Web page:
Does it worry you that Barr either couldn't or wouldn't answer that question?

COHEN: Well, I think he didn't -- he wasn't going to lie, because the fact is, Mr. Mueller would not have wanted him to make that decision. I think he left it there without a conclusion, of saying he did not exonerate him, to leave up to Congress.

And never has an attorney general stepped into the breach like this. There's no legislation, a law that says he should. There's no tradition that says he should. It's never happened before. And Mueller probably didn't anticipate it happening.

But this was why Barr was hired, and he's doing everything he can to help this president. Think about it, Wolf. You have got a president who we know is number one unidentified -- what is it -- what's the term?

BLITZER: Individual No. 1.

COHEN: Individual 1, that's the president.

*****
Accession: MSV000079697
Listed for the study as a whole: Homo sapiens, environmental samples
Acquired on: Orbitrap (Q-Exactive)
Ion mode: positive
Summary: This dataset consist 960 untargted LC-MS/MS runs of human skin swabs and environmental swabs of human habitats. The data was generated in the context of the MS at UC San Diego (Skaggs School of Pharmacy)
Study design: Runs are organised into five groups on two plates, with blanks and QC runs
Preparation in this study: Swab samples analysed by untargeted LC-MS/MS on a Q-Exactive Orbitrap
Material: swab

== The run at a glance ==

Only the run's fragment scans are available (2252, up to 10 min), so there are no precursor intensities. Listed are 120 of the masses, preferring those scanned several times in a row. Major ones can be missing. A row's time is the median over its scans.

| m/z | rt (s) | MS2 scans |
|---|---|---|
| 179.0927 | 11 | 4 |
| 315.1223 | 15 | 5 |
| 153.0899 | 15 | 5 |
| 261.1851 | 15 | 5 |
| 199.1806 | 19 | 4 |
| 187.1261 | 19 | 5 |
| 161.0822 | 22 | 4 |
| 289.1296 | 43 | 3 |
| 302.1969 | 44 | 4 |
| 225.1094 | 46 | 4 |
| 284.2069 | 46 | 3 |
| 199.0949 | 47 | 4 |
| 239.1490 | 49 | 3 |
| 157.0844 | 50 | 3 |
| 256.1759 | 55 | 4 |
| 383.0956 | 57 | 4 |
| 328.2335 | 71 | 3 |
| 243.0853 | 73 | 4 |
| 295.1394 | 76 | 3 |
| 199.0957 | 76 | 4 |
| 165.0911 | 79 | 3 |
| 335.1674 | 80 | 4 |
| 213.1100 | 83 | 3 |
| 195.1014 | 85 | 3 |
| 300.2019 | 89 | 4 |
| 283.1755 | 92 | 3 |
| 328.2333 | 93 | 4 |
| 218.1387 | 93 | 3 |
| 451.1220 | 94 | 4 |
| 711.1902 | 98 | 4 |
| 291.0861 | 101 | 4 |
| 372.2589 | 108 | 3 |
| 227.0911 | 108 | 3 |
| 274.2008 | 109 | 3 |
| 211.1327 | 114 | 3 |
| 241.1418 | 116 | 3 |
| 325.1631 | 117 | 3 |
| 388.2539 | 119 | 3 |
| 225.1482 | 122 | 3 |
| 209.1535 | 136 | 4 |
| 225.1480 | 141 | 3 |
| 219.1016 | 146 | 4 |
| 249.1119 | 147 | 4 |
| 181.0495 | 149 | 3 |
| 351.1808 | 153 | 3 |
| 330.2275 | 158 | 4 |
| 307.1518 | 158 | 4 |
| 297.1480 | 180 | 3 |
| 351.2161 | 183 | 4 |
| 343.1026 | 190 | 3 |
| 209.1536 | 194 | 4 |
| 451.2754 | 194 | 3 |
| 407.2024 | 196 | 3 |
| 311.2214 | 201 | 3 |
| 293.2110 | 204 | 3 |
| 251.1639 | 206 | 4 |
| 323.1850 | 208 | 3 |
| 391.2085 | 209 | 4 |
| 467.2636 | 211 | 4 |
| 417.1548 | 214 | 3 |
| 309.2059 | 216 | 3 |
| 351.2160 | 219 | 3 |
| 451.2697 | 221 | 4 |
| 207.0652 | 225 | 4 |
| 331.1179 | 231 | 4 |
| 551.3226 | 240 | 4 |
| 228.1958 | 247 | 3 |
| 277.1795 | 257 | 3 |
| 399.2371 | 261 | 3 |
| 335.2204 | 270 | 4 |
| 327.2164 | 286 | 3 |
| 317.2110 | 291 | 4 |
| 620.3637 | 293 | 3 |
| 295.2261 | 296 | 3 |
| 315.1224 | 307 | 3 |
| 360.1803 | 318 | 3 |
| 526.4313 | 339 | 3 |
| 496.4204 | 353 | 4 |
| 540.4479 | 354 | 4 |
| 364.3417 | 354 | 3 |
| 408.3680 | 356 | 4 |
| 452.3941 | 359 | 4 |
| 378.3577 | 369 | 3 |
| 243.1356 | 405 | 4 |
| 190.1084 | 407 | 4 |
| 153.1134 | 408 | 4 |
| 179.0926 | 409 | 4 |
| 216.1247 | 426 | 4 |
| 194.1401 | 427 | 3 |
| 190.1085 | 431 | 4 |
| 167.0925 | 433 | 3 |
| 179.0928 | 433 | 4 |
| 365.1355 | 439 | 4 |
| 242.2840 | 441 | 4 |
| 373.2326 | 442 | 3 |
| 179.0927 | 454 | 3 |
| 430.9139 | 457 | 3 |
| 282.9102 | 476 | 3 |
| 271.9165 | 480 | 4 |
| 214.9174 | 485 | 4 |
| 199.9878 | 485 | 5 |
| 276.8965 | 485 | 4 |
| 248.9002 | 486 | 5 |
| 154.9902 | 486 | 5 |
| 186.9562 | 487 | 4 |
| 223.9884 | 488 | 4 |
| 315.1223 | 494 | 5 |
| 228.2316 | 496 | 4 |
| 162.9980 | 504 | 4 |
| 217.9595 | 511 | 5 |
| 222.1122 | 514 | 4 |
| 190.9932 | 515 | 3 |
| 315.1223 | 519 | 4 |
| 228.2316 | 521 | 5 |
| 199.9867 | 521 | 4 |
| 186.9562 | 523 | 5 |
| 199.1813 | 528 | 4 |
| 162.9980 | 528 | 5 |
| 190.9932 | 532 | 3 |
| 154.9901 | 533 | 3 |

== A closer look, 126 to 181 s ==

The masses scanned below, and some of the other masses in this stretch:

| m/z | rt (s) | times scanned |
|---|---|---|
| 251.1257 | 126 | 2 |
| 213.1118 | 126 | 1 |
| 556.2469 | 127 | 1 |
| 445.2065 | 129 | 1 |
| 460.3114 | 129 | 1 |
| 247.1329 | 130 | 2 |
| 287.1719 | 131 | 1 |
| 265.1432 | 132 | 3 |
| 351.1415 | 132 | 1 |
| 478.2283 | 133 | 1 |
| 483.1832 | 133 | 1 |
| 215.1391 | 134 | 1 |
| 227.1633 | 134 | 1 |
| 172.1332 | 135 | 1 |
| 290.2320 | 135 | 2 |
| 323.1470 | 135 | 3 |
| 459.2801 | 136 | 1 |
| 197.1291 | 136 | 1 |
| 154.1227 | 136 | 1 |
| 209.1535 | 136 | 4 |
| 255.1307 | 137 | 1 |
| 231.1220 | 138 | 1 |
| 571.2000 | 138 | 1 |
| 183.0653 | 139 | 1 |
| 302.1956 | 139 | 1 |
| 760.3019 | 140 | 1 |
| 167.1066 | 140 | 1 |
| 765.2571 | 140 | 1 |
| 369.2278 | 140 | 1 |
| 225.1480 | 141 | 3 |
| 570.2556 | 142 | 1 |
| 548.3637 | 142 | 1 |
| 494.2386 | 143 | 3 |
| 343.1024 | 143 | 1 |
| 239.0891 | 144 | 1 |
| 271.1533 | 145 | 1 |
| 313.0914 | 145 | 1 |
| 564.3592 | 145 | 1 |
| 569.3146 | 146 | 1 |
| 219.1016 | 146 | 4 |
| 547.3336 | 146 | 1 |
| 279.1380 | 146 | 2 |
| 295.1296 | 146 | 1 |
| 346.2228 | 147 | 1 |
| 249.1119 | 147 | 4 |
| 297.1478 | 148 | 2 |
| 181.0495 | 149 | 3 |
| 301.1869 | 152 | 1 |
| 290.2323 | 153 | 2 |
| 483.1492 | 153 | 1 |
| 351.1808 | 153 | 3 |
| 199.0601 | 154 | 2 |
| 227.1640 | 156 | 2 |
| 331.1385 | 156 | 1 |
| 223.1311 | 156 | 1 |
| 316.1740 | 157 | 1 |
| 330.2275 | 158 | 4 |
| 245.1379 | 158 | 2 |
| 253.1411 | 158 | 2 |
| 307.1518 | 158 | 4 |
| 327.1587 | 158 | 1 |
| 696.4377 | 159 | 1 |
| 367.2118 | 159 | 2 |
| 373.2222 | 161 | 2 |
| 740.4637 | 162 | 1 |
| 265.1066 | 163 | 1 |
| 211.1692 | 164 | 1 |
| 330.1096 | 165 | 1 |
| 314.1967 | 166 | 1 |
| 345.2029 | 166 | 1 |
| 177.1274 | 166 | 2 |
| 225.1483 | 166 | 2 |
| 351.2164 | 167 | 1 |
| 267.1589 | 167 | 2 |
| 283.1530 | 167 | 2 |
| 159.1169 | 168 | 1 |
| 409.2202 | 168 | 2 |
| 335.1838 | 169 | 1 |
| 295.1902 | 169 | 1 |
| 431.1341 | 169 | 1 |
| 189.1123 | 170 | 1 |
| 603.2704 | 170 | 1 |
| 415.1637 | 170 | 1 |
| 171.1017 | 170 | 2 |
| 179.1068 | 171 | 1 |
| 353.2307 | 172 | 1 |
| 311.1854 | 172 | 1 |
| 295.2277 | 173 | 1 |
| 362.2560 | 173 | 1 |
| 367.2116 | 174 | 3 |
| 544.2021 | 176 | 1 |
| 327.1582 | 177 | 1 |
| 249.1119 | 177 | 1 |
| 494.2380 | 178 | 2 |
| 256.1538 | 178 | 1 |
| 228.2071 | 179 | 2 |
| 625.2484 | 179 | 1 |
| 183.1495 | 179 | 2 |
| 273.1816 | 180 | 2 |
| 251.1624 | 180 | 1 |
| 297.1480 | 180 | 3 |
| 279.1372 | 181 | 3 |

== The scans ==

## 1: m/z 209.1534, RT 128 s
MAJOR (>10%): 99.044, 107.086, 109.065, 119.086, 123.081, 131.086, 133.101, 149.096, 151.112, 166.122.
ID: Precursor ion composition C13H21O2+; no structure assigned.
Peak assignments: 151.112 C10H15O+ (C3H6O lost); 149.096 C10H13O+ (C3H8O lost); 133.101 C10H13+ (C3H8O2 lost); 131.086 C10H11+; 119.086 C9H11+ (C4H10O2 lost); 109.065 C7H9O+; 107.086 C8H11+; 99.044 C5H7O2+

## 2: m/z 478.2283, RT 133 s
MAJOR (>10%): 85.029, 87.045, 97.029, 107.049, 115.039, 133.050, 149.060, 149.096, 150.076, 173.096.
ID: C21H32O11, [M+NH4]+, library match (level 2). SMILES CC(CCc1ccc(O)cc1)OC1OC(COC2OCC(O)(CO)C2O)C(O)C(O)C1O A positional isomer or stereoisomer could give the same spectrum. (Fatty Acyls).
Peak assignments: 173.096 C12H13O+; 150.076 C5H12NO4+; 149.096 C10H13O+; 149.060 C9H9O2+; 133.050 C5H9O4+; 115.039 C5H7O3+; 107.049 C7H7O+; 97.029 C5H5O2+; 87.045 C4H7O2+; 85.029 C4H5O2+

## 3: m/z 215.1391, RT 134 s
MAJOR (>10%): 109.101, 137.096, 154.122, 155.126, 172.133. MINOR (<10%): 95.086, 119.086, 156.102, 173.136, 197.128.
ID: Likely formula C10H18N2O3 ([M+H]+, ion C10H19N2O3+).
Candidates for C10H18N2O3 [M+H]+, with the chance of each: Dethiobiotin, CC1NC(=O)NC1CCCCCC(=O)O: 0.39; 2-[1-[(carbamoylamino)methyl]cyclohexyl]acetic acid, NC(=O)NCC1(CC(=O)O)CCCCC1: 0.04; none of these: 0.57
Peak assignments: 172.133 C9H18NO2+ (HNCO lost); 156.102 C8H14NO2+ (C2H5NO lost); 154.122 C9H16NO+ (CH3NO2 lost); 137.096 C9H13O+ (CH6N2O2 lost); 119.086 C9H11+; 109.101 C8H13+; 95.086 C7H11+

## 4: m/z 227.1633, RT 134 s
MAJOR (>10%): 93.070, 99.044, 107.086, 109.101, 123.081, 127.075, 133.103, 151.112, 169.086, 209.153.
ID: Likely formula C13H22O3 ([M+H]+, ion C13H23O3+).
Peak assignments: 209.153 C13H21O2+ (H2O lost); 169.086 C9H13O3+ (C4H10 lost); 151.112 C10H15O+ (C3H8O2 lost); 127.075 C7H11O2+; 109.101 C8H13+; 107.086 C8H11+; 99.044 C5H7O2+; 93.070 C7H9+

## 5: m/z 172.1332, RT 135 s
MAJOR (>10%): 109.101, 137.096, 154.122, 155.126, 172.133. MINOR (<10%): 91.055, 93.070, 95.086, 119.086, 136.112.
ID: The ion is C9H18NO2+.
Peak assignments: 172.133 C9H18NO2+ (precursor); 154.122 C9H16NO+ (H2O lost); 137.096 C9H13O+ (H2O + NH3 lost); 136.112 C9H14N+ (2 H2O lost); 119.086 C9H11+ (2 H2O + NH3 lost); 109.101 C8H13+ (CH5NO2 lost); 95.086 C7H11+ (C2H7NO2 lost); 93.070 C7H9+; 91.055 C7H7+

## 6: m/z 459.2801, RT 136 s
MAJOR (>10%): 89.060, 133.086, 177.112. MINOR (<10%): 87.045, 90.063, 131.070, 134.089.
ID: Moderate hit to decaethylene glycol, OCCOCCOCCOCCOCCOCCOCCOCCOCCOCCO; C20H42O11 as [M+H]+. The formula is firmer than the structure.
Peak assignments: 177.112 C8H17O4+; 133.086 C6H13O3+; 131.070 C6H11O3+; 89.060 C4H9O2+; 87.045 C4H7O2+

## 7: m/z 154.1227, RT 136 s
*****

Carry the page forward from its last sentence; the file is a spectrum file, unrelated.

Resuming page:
That the president of the United States, Individual 1, has been indicted for a felony while he's in office? If this was any other time, without more crazy things going on, this would be the number one story every single day.

Imagine if Harry Truman or Franklin Roosevelt or Dwight Eisenhower or any president in the past, the Bushes, were Individual 1 for a felony. And there's just so much else about this guy that the one fire that would be a tremendous fire isn't even being thought about, because we move on, from paying off the models, from -- to influence the election, to get around the campaign finance laws, to dealing with the Russians, to obstruction, to conspiracy, you name it.